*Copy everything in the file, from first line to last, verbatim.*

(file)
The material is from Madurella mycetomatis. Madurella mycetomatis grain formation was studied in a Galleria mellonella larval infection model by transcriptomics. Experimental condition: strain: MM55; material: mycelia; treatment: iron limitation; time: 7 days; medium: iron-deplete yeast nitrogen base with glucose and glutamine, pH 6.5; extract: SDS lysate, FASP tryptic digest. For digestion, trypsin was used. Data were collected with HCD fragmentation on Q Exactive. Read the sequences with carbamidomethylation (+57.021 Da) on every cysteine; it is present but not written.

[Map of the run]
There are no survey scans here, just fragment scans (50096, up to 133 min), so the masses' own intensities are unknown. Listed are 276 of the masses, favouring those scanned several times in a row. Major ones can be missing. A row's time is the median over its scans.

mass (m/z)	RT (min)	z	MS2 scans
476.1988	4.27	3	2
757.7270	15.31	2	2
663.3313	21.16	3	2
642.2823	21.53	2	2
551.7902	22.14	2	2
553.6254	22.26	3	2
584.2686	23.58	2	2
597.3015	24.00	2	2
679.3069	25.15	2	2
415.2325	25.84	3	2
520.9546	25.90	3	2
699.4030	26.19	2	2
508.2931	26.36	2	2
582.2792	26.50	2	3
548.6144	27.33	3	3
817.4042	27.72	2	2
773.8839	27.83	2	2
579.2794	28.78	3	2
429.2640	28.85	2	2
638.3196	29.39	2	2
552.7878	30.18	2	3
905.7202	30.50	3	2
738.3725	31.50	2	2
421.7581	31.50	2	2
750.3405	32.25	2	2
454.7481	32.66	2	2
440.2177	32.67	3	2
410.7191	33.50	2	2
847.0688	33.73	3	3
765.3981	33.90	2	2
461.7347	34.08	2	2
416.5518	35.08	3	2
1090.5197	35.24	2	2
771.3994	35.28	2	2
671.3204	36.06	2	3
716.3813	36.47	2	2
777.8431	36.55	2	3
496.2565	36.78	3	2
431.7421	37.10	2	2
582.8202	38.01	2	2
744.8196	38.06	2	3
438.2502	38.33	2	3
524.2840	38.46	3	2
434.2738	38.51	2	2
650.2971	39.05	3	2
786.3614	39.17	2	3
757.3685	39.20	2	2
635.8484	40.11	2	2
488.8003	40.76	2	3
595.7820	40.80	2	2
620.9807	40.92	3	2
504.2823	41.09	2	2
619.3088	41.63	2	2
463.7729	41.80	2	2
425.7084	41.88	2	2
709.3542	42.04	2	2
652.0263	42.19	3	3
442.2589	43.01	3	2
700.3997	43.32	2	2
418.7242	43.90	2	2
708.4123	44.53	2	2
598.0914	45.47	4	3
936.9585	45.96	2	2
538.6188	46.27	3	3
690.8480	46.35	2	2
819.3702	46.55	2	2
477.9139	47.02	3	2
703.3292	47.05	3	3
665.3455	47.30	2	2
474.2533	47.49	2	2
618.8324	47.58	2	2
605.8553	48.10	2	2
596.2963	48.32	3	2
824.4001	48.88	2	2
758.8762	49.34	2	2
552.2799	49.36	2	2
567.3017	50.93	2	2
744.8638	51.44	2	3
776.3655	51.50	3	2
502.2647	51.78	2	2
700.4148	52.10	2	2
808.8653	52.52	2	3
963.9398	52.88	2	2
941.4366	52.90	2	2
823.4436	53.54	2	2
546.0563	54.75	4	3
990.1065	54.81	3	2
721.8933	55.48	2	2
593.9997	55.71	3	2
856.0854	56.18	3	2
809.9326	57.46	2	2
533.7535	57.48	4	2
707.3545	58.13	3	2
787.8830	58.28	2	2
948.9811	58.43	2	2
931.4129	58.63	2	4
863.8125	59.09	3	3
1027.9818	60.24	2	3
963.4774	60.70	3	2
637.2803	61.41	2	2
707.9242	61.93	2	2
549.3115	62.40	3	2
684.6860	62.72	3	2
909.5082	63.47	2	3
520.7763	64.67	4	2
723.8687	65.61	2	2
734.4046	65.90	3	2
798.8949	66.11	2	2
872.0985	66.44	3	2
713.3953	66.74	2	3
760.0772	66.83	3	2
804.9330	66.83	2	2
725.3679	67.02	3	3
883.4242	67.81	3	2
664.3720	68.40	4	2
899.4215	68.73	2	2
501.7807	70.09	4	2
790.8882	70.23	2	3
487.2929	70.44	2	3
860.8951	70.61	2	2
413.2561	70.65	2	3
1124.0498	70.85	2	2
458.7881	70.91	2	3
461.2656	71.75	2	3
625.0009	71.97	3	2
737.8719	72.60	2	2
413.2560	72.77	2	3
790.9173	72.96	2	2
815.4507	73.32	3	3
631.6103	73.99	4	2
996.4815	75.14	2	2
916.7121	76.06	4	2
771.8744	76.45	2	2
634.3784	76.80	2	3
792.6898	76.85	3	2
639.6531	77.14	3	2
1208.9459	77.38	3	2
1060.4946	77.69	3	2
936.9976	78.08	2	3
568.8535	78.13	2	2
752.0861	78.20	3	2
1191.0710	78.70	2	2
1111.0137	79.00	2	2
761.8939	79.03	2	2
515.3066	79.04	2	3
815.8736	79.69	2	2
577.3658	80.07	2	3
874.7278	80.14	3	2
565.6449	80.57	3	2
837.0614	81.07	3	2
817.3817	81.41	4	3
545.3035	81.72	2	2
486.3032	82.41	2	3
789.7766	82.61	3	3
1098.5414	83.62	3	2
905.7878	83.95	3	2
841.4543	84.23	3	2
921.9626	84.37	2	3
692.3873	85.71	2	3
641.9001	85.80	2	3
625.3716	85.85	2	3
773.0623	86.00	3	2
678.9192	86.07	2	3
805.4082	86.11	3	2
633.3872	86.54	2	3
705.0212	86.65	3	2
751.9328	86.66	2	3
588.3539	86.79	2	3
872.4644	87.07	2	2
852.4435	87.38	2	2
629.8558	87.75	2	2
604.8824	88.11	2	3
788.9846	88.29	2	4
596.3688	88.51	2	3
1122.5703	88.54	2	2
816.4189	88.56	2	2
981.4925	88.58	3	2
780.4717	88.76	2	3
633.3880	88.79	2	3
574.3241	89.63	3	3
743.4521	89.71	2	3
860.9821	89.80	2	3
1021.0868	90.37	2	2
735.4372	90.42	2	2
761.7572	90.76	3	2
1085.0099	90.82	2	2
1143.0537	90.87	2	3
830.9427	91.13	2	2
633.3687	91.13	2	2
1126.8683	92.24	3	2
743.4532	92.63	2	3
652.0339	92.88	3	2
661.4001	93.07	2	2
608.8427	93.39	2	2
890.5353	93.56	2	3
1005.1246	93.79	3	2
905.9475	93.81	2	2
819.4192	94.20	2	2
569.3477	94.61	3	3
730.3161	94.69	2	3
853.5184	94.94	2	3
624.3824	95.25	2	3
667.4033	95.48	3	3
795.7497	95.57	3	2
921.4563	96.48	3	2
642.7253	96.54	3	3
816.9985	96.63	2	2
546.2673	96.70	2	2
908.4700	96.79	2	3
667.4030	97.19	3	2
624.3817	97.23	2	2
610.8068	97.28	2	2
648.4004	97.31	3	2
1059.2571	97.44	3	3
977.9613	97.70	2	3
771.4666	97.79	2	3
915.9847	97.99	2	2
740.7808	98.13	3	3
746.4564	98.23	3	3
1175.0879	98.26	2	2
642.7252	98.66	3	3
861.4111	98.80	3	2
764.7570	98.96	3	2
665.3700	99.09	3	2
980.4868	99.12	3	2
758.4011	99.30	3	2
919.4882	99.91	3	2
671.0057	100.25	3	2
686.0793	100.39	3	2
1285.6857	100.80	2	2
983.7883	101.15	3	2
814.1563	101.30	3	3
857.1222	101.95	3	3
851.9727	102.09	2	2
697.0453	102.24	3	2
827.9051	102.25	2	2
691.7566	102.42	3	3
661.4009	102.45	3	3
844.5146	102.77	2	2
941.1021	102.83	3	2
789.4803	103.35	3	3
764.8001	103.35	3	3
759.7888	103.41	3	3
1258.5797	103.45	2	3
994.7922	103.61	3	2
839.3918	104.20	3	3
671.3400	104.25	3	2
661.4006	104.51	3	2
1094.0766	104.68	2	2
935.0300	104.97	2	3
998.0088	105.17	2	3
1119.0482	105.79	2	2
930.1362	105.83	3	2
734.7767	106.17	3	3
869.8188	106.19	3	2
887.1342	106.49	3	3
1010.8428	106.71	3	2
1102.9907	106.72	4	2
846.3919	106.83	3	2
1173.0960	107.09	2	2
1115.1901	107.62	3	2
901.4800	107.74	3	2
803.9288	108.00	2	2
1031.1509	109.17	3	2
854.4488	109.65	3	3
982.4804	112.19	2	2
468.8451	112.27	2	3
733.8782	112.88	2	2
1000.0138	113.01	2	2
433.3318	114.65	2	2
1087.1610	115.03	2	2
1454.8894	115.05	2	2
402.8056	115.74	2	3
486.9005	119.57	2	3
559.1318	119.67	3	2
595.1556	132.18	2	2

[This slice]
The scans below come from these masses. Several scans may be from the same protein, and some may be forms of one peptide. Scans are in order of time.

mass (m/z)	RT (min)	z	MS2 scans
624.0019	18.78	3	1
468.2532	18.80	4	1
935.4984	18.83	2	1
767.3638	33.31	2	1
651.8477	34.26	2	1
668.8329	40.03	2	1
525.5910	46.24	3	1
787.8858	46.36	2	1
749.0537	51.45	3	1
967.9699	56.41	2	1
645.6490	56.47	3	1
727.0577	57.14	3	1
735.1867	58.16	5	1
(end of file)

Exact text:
The material is from Madurella mycetomatis. Madurella mycetomatis grain formation was studied in a Galleria mellonella larval infection model by transcriptomics. Experimental condition: strain: MM55; material: mycelia; treatment: iron limitation; time: 7 days; medium: iron-deplete yeast nitrogen base with glucose and glutamine, pH 6.5; extract: SDS lysate, FASP tryptic digest. For digestion, trypsin was used. Data were collected with HCD fragmentation on Q Exactive. Read the sequences with carbamidomethylation (+57.021 Da) on every cysteine; it is present but not written.

[Map of the run]
There are no survey scans here, just fragment scans (50096, up to 133 min), so the masses' own intensities are unknown. Listed are 276 of the masses, favouring those scanned several times in a row. Major ones can be missing. A row's time is the median over its scans.

mass (m/z)	RT (min)	z	MS2 scans
476.1988	4.27	3	2
757.7270	15.31	2	2
663.3313	21.16	3	2
642.2823	21.53	2	2
551.7902	22.14	2	2
553.6254	22.26	3	2
584.2686	23.58	2	2
597.3015	24.00	2	2
679.3069	25.15	2	2
415.2325	25.84	3	2
520.9546	25.90	3	2
699.4030	26.19	2	2
508.2931	26.36	2	2
582.2792	26.50	2	3
548.6144	27.33	3	3
817.4042	27.72	2	2
773.8839	27.83	2	2
579.2794	28.78	3	2
429.2640	28.85	2	2
638.3196	29.39	2	2
552.7878	30.18	2	3
905.7202	30.50	3	2
738.3725	31.50	2	2
421.7581	31.50	2	2
750.3405	32.25	2	2
454.7481	32.66	2	2
440.2177	32.67	3	2
410.7191	33.50	2	2
847.0688	33.73	3	3
765.3981	33.90	2	2
461.7347	34.08	2	2
416.5518	35.08	3	2
1090.5197	35.24	2	2
771.3994	35.28	2	2
671.3204	36.06	2	3
716.3813	36.47	2	2
777.8431	36.55	2	3
496.2565	36.78	3	2
431.7421	37.10	2	2
582.8202	38.01	2	2
744.8196	38.06	2	3
438.2502	38.33	2	3
524.2840	38.46	3	2
434.2738	38.51	2	2
650.2971	39.05	3	2
786.3614	39.17	2	3
757.3685	39.20	2	2
635.8484	40.11	2	2
488.8003	40.76	2	3
595.7820	40.80	2	2
620.9807	40.92	3	2
504.2823	41.09	2	2
619.3088	41.63	2	2
463.7729	41.80	2	2
425.7084	41.88	2	2
709.3542	42.04	2	2
652.0263	42.19	3	3
442.2589	43.01	3	2
700.3997	43.32	2	2
418.7242	43.90	2	2
708.4123	44.53	2	2
598.0914	45.47	4	3
936.9585	45.96	2	2
538.6188	46.27	3	3
690.8480	46.35	2	2
819.3702	46.55	2	2
477.9139	47.02	3	2
703.3292	47.05	3	3
665.3455	47.30	2	2
474.2533	47.49	2	2
618.8324	47.58	2	2
605.8553	48.10	2	2
596.2963	48.32	3	2
824.4001	48.88	2	2
758.8762	49.34	2	2
552.2799	49.36	2	2
567.3017	50.93	2	2
744.8638	51.44	2	3
776.3655	51.50	3	2
502.2647	51.78	2	2
700.4148	52.10	2	2
808.8653	52.52	2	3
963.9398	52.88	2	2
941.4366	52.90	2	2
823.4436	53.54	2	2
546.0563	54.75	4	3
990.1065	54.81	3	2
721.8933	55.48	2	2
593.9997	55.71	3	2
856.0854	56.18	3	2
809.9326	57.46	2	2
533.7535	57.48	4	2
707.3545	58.13	3	2
787.8830	58.28	2	2
948.9811	58.43	2	2
931.4129	58.63	2	4
863.8125	59.09	3	3
1027.9818	60.24	2	3
963.4774	60.70	3	2
637.2803	61.41	2	2
707.9242	61.93	2	2
549.3115	62.40	3	2
684.6860	62.72	3	2
909.5082	63.47	2	3
520.7763	64.67	4	2
723.8687	65.61	2	2
734.4046	65.90	3	2
798.8949	66.11	2	2
872.0985	66.44	3	2
713.3953	66.74	2	3
760.0772	66.83	3	2
804.9330	66.83	2	2
725.3679	67.02	3	3
883.4242	67.81	3	2
664.3720	68.40	4	2
899.4215	68.73	2	2
501.7807	70.09	4	2
790.8882	70.23	2	3
487.2929	70.44	2	3
860.8951	70.61	2	2
413.2561	70.65	2	3
1124.0498	70.85	2	2
458.7881	70.91	2	3
461.2656	71.75	2	3
625.0009	71.97	3	2
737.8719	72.60	2	2
413.2560	72.77	2	3
790.9173	72.96	2	2
815.4507	73.32	3	3
631.6103	73.99	4	2
996.4815	75.14	2	2
916.7121	76.06	4	2
771.8744	76.45	2	2
634.3784	76.80	2	3
792.6898	76.85	3	2
639.6531	77.14	3	2
1208.9459	77.38	3	2
1060.4946	77.69	3	2
936.9976	78.08	2	3
568.8535	78.13	2	2
752.0861	78.20	3	2
1191.0710	78.70	2	2
1111.0137	79.00	2	2
761.8939	79.03	2	2
515.3066	79.04	2	3
815.8736	79.69	2	2
577.3658	80.07	2	3
874.7278	80.14	3	2
565.6449	80.57	3	2
837.0614	81.07	3	2
817.3817	81.41	4	3
545.3035	81.72	2	2
486.3032	82.41	2	3
789.7766	82.61	3	3
1098.5414	83.62	3	2
905.7878	83.95	3	2
841.4543	84.23	3	2
921.9626	84.37	2	3
692.3873	85.71	2	3
641.9001	85.80	2	3
625.3716	85.85	2	3
773.0623	86.00	3	2
678.9192	86.07	2	3
805.4082	86.11	3	2
633.3872	86.54	2	3
705.0212	86.65	3	2
751.9328	86.66	2	3
588.3539	86.79	2	3
872.4644	87.07	2	2
852.4435	87.38	2	2
629.8558	87.75	2	2
604.8824	88.11	2	3
788.9846	88.29	2	4
596.3688	88.51	2	3
1122.5703	88.54	2	2
816.4189	88.56	2	2
981.4925	88.58	3	2
780.4717	88.76	2	3
633.3880	88.79	2	3
574.3241	89.63	3	3
743.4521	89.71	2	3
860.9821	89.80	2	3
1021.0868	90.37	2	2
735.4372	90.42	2	2
761.7572	90.76	3	2
1085.0099	90.82	2	2
1143.0537	90.87	2	3
830.9427	91.13	2	2
633.3687	91.13	2	2
1126.8683	92.24	3	2
743.4532	92.63	2	3
652.0339	92.88	3	2
661.4001	93.07	2	2
608.8427	93.39	2	2
890.5353	93.56	2	3
1005.1246	93.79	3	2
905.9475	93.81	2	2
819.4192	94.20	2	2
569.3477	94.61	3	3
730.3161	94.69	2	3
853.5184	94.94	2	3
624.3824	95.25	2	3
667.4033	95.48	3	3
795.7497	95.57	3	2
921.4563	96.48	3	2
642.7253	96.54	3	3
816.9985	96.63	2	2
546.2673	96.70	2	2
908.4700	96.79	2	3
667.4030	97.19	3	2
624.3817	97.23	2	2
610.8068	97.28	2	2
648.4004	97.31	3	2
1059.2571	97.44	3	3
977.9613	97.70	2	3
771.4666	97.79	2	3
915.9847	97.99	2	2
740.7808	98.13	3	3
746.4564	98.23	3	3
1175.0879	98.26	2	2
642.7252	98.66	3	3
861.4111	98.80	3	2
764.7570	98.96	3	2
665.3700	99.09	3	2
980.4868	99.12	3	2
758.4011	99.30	3	2
919.4882	99.91	3	2
671.0057	100.25	3	2
686.0793	100.39	3	2
1285.6857	100.80	2	2
983.7883	101.15	3	2
814.1563	101.30	3	3
857.1222	101.95	3	3
851.9727	102.09	2	2
697.0453	102.24	3	2
827.9051	102.25	2	2
691.7566	102.42	3	3
661.4009	102.45	3	3
844.5146	102.77	2	2
941.1021	102.83	3	2
789.4803	103.35	3	3
764.8001	103.35	3	3
759.7888	103.41	3	3
1258.5797	103.45	2	3
994.7922	103.61	3	2
839.3918	104.20	3	3
671.3400	104.25	3	2
661.4006	104.51	3	2
1094.0766	104.68	2	2
935.0300	104.97	2	3
998.0088	105.17	2	3
1119.0482	105.79	2	2
930.1362	105.83	3	2
734.7767	106.17	3	3
869.8188	106.19	3	2
887.1342	106.49	3	3
1010.8428	106.71	3	2
1102.9907	106.72	4	2
846.3919	106.83	3	2
1173.0960	107.09	2	2
1115.1901	107.62	3	2
901.4800	107.74	3	2
803.9288	108.00	2	2
1031.1509	109.17	3	2
854.4488	109.65	3	3
982.4804	112.19	2	2
468.8451	112.27	2	3
733.8782	112.88	2	2
1000.0138	113.01	2	2
433.3318	114.65	2	2
1087.1610	115.03	2	2
1454.8894	115.05	2	2
402.8056	115.74	2	3
486.9005	119.57	2	3
559.1318	119.67	3	2
595.1556	132.18	2	2

[This slice]
The scans below come from these masses. Several scans may be from the same protein, and some may be forms of one peptide. Scans are in order of time.

mass (m/z)	RT (min)	z	MS2 scans
624.0019	18.78	3	1
468.2532	18.80	4	1
935.4984	18.83	2	1
767.3638	33.31	2	1
651.8477	34.26	2	1
668.8329	40.03	2	1
525.5910	46.24	3	1
787.8858	46.36	2	1
749.0537	51.45	3	1
967.9699	56.41	2	1
645.6490	56.47	3	1
727.0577	57.14	3	1
735.1867	58.16	5	1